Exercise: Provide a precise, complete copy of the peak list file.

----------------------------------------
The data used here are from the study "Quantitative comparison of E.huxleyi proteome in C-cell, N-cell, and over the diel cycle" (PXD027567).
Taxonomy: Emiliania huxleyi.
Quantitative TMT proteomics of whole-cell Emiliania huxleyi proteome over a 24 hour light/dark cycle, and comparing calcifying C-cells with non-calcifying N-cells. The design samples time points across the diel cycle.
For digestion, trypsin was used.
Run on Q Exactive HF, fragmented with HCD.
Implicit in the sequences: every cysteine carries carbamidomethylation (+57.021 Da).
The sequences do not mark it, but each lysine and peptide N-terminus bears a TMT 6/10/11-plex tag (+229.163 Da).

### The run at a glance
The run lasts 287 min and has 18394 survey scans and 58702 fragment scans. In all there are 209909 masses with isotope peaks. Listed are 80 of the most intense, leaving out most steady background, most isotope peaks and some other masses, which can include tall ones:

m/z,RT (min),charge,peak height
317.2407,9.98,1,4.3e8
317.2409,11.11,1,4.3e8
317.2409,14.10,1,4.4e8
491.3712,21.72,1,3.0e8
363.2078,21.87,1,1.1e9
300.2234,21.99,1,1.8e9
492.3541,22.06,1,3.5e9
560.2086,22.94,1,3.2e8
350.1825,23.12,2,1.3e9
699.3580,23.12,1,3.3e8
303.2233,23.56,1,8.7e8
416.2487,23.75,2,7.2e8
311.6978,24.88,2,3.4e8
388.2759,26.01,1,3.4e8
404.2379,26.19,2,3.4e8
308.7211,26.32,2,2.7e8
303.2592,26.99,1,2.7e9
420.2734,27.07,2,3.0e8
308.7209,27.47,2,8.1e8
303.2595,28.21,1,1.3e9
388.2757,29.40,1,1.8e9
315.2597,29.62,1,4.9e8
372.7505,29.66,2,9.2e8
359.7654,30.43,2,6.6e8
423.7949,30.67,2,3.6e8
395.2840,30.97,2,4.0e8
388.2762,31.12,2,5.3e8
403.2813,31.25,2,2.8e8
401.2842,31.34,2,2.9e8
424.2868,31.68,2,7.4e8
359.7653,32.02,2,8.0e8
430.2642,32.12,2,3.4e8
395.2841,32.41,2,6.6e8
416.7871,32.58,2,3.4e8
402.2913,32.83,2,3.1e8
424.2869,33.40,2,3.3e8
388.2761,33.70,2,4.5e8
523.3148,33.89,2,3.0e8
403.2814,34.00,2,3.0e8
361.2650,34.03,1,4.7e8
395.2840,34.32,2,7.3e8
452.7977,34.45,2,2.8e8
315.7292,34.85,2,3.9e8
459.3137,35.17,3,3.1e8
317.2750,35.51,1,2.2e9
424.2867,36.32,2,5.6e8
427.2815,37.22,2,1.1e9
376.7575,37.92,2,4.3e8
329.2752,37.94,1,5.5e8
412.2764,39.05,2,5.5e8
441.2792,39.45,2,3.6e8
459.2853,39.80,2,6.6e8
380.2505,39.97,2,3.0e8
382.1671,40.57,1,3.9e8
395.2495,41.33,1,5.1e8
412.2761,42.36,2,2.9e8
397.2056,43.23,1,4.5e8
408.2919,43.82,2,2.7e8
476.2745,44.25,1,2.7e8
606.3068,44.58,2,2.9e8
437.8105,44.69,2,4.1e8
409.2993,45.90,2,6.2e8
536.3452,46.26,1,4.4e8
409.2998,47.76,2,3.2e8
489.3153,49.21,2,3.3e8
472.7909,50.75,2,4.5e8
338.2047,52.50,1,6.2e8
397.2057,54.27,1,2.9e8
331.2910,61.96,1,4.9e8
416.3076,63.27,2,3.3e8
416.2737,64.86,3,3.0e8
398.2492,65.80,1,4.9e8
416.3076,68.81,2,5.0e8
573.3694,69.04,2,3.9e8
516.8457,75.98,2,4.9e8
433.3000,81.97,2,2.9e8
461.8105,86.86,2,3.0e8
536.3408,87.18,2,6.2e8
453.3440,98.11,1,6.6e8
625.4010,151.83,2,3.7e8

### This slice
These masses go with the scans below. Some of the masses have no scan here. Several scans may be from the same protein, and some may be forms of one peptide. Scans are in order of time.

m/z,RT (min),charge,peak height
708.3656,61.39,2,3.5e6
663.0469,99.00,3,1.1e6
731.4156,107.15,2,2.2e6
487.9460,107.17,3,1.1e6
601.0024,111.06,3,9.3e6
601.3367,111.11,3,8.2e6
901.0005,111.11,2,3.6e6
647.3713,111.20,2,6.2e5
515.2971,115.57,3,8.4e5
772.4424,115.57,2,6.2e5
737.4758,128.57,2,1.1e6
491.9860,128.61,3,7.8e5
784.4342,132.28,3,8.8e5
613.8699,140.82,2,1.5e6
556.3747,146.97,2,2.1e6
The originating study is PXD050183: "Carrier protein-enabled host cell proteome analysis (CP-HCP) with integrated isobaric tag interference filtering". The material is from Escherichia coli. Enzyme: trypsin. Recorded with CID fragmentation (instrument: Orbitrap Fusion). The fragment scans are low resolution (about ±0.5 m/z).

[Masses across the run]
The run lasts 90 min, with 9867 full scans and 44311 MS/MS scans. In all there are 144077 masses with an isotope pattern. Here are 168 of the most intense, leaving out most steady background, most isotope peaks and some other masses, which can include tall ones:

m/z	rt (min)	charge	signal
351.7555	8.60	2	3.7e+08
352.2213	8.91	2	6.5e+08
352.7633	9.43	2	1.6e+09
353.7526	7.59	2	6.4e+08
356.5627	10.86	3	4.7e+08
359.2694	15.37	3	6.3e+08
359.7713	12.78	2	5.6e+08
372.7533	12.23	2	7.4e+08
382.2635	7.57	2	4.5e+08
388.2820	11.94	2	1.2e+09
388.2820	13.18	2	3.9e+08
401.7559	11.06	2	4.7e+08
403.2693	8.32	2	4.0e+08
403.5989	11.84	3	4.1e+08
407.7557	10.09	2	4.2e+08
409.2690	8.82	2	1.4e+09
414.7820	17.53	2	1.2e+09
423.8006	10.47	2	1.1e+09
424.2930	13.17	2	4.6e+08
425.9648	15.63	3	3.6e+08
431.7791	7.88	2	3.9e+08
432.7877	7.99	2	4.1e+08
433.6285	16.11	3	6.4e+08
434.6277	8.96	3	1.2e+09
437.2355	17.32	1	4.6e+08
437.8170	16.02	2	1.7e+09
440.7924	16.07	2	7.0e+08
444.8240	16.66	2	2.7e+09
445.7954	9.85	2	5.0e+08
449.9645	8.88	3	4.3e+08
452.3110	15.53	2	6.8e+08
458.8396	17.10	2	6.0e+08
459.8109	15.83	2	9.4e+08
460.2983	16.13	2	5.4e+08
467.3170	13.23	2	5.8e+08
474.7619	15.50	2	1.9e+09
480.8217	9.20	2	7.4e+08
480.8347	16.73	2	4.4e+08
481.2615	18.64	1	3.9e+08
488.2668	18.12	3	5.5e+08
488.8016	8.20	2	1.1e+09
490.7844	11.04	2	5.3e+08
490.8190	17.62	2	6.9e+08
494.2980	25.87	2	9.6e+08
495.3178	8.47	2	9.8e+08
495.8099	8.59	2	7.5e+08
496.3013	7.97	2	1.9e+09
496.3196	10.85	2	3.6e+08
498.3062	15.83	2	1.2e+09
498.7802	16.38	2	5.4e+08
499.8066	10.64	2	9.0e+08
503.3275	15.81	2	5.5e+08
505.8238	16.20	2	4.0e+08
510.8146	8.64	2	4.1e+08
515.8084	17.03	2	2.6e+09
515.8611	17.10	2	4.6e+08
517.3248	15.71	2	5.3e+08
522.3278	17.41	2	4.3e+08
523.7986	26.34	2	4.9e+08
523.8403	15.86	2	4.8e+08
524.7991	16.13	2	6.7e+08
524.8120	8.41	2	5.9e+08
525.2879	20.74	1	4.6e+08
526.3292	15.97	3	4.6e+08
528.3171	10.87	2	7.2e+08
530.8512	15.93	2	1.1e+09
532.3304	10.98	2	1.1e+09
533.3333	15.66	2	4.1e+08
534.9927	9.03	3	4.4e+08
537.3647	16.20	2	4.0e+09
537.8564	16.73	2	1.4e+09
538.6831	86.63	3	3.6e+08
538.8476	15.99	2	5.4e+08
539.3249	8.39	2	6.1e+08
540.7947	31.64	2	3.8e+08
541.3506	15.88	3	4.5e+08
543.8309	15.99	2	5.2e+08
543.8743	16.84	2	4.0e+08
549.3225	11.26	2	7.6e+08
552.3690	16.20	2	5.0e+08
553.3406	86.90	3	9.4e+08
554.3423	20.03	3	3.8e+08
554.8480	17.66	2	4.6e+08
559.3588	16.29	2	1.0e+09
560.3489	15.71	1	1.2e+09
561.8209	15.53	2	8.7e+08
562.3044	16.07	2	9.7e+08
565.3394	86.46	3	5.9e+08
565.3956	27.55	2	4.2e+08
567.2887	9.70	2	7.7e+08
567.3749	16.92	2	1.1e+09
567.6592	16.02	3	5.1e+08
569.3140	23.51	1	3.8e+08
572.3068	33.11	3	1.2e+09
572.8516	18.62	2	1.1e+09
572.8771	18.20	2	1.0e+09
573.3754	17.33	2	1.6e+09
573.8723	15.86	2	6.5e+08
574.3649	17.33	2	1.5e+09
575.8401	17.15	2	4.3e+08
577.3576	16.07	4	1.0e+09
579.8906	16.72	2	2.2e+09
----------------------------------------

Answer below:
The data used here are from the study "Quantitative comparison of E.huxleyi proteome in C-cell, N-cell, and over the diel cycle" (PXD027567).
Taxonomy: Emiliania huxleyi.
Quantitative TMT proteomics of whole-cell Emiliania huxleyi proteome over a 24 hour light/dark cycle, and comparing calcifying C-cells with non-calcifying N-cells. The design samples time points across the diel cycle.
For digestion, trypsin was used.
Run on Q Exactive HF, fragmented with HCD.
Implicit in the sequences: every cysteine carries carbamidomethylation (+57.021 Da).
The sequences do not mark it, but each lysine and peptide N-terminus bears a TMT 6/10/11-plex tag (+229.163 Da).

### The run at a glance
The run lasts 287 min and has 18394 survey scans and 58702 fragment scans. In all there are 209909 masses with isotope peaks. Listed are 80 of the most intense, leaving out most steady background, most isotope peaks and some other masses, which can include tall ones:

m/z,RT (min),charge,peak height
317.2407,9.98,1,4.3e8
317.2409,11.11,1,4.3e8
317.2409,14.10,1,4.4e8
491.3712,21.72,1,3.0e8
363.2078,21.87,1,1.1e9
300.2234,21.99,1,1.8e9
492.3541,22.06,1,3.5e9
560.2086,22.94,1,3.2e8
350.1825,23.12,2,1.3e9
699.3580,23.12,1,3.3e8
303.2233,23.56,1,8.7e8
416.2487,23.75,2,7.2e8
311.6978,24.88,2,3.4e8
388.2759,26.01,1,3.4e8
404.2379,26.19,2,3.4e8
308.7211,26.32,2,2.7e8
303.2592,26.99,1,2.7e9
420.2734,27.07,2,3.0e8
308.7209,27.47,2,8.1e8
303.2595,28.21,1,1.3e9
388.2757,29.40,1,1.8e9
315.2597,29.62,1,4.9e8
372.7505,29.66,2,9.2e8
359.7654,30.43,2,6.6e8
423.7949,30.67,2,3.6e8
395.2840,30.97,2,4.0e8
388.2762,31.12,2,5.3e8
403.2813,31.25,2,2.8e8
401.2842,31.34,2,2.9e8
424.2868,31.68,2,7.4e8
359.7653,32.02,2,8.0e8
430.2642,32.12,2,3.4e8
395.2841,32.41,2,6.6e8
416.7871,32.58,2,3.4e8
402.2913,32.83,2,3.1e8
424.2869,33.40,2,3.3e8
388.2761,33.70,2,4.5e8
523.3148,33.89,2,3.0e8
403.2814,34.00,2,3.0e8
361.2650,34.03,1,4.7e8
395.2840,34.32,2,7.3e8
452.7977,34.45,2,2.8e8
315.7292,34.85,2,3.9e8
459.3137,35.17,3,3.1e8
317.2750,35.51,1,2.2e9
424.2867,36.32,2,5.6e8
427.2815,37.22,2,1.1e9
376.7575,37.92,2,4.3e8
329.2752,37.94,1,5.5e8
412.2764,39.05,2,5.5e8
441.2792,39.45,2,3.6e8
459.2853,39.80,2,6.6e8
380.2505,39.97,2,3.0e8
382.1671,40.57,1,3.9e8
395.2495,41.33,1,5.1e8
412.2761,42.36,2,2.9e8
397.2056,43.23,1,4.5e8
408.2919,43.82,2,2.7e8
476.2745,44.25,1,2.7e8
606.3068,44.58,2,2.9e8
437.8105,44.69,2,4.1e8
409.2993,45.90,2,6.2e8
536.3452,46.26,1,4.4e8
409.2998,47.76,2,3.2e8
489.3153,49.21,2,3.3e8
472.7909,50.75,2,4.5e8
338.2047,52.50,1,6.2e8
397.2057,54.27,1,2.9e8
331.2910,61.96,1,4.9e8
416.3076,63.27,2,3.3e8
416.2737,64.86,3,3.0e8
398.2492,65.80,1,4.9e8
416.3076,68.81,2,5.0e8
573.3694,69.04,2,3.9e8
516.8457,75.98,2,4.9e8
433.3000,81.97,2,2.9e8
461.8105,86.86,2,3.0e8
536.3408,87.18,2,6.2e8
453.3440,98.11,1,6.6e8
625.4010,151.83,2,3.7e8

### This slice
These masses go with the scans below. Some of the masses have no scan here. Several scans may be from the same protein, and some may be forms of one peptide. Scans are in order of time.

m/z,RT (min),charge,peak height
708.3656,61.39,2,3.5e6
663.0469,99.00,3,1.1e6
731.4156,107.15,2,2.2e6
487.9460,107.17,3,1.1e6
601.0024,111.06,3,9.3e6
601.3367,111.11,3,8.2e6
901.0005,111.11,2,3.6e6
647.3713,111.20,2,6.2e5
515.2971,115.57,3,8.4e5
772.4424,115.57,2,6.2e5
737.4758,128.57,2,1.1e6
491.9860,128.61,3,7.8e5
784.4342,132.28,3,8.8e5
613.8699,140.82,2,1.5e6
556.3747,146.97,2,2.1e6
The originating study is PXD050183: "Carrier protein-enabled host cell proteome analysis (CP-HCP) with integrated isobaric tag interference filtering". The material is from Escherichia coli. Enzyme: trypsin. Recorded with CID fragmentation (instrument: Orbitrap Fusion). The fragment scans are low resolution (about ±0.5 m/z).

[Masses across the run]
The run lasts 90 min, with 9867 full scans and 44311 MS/MS scans. In all there are 144077 masses with an isotope pattern. Here are 168 of the most intense, leaving out most steady background, most isotope peaks and some other masses, which can include tall ones:

m/z	rt (min)	charge	signal
351.7555	8.60	2	3.7e+08
352.2213	8.91	2	6.5e+08
352.7633	9.43	2	1.6e+09
353.7526	7.59	2	6.4e+08
356.5627	10.86	3	4.7e+08
359.2694	15.37	3	6.3e+08
359.7713	12.78	2	5.6e+08
372.7533	12.23	2	7.4e+08
382.2635	7.57	2	4.5e+08
388.2820	11.94	2	1.2e+09
388.2820	13.18	2	3.9e+08
401.7559	11.06	2	4.7e+08
403.2693	8.32	2	4.0e+08
403.5989	11.84	3	4.1e+08
407.7557	10.09	2	4.2e+08
409.2690	8.82	2	1.4e+09
414.7820	17.53	2	1.2e+09
423.8006	10.47	2	1.1e+09
424.2930	13.17	2	4.6e+08
425.9648	15.63	3	3.6e+08
431.7791	7.88	2	3.9e+08
432.7877	7.99	2	4.1e+08
433.6285	16.11	3	6.4e+08
434.6277	8.96	3	1.2e+09
437.2355	17.32	1	4.6e+08
437.8170	16.02	2	1.7e+09
440.7924	16.07	2	7.0e+08
444.8240	16.66	2	2.7e+09
445.7954	9.85	2	5.0e+08
449.9645	8.88	3	4.3e+08
452.3110	15.53	2	6.8e+08
458.8396	17.10	2	6.0e+08
459.8109	15.83	2	9.4e+08
460.2983	16.13	2	5.4e+08
467.3170	13.23	2	5.8e+08
474.7619	15.50	2	1.9e+09
480.8217	9.20	2	7.4e+08
480.8347	16.73	2	4.4e+08
481.2615	18.64	1	3.9e+08
488.2668	18.12	3	5.5e+08
488.8016	8.20	2	1.1e+09
490.7844	11.04	2	5.3e+08
490.8190	17.62	2	6.9e+08
494.2980	25.87	2	9.6e+08
495.3178	8.47	2	9.8e+08
495.8099	8.59	2	7.5e+08
496.3013	7.97	2	1.9e+09
496.3196	10.85	2	3.6e+08
498.3062	15.83	2	1.2e+09
498.7802	16.38	2	5.4e+08
499.8066	10.64	2	9.0e+08
503.3275	15.81	2	5.5e+08
505.8238	16.20	2	4.0e+08
510.8146	8.64	2	4.1e+08
515.8084	17.03	2	2.6e+09
515.8611	17.10	2	4.6e+08
517.3248	15.71	2	5.3e+08
522.3278	17.41	2	4.3e+08
523.7986	26.34	2	4.9e+08
523.8403	15.86	2	4.8e+08
524.7991	16.13	2	6.7e+08
524.8120	8.41	2	5.9e+08
525.2879	20.74	1	4.6e+08
526.3292	15.97	3	4.6e+08
528.3171	10.87	2	7.2e+08
530.8512	15.93	2	1.1e+09
532.3304	10.98	2	1.1e+09
533.3333	15.66	2	4.1e+08
534.9927	9.03	3	4.4e+08
537.3647	16.20	2	4.0e+09
537.8564	16.73	2	1.4e+09
538.6831	86.63	3	3.6e+08
538.8476	15.99	2	5.4e+08
539.3249	8.39	2	6.1e+08
540.7947	31.64	2	3.8e+08
541.3506	15.88	3	4.5e+08
543.8309	15.99	2	5.2e+08
543.8743	16.84	2	4.0e+08
549.3225	11.26	2	7.6e+08
552.3690	16.20	2	5.0e+08
553.3406	86.90	3	9.4e+08
554.3423	20.03	3	3.8e+08
554.8480	17.66	2	4.6e+08
559.3588	16.29	2	1.0e+09
560.3489	15.71	1	1.2e+09
561.8209	15.53	2	8.7e+08
562.3044	16.07	2	9.7e+08
565.3394	86.46	3	5.9e+08
565.3956	27.55	2	4.2e+08
567.2887	9.70	2	7.7e+08
567.3749	16.92	2	1.1e+09
567.6592	16.02	3	5.1e+08
569.3140	23.51	1	3.8e+08
572.3068	33.11	3	1.2e+09
572.8516	18.62	2	1.1e+09
572.8771	18.20	2	1.0e+09
573.3754	17.33	2	1.6e+09
573.8723	15.86	2	6.5e+08
574.3649	17.33	2	1.5e+09
575.8401	17.15	2	4.3e+08
577.3576	16.07	4	1.0e+09
579.8906	16.72	2	2.2e+09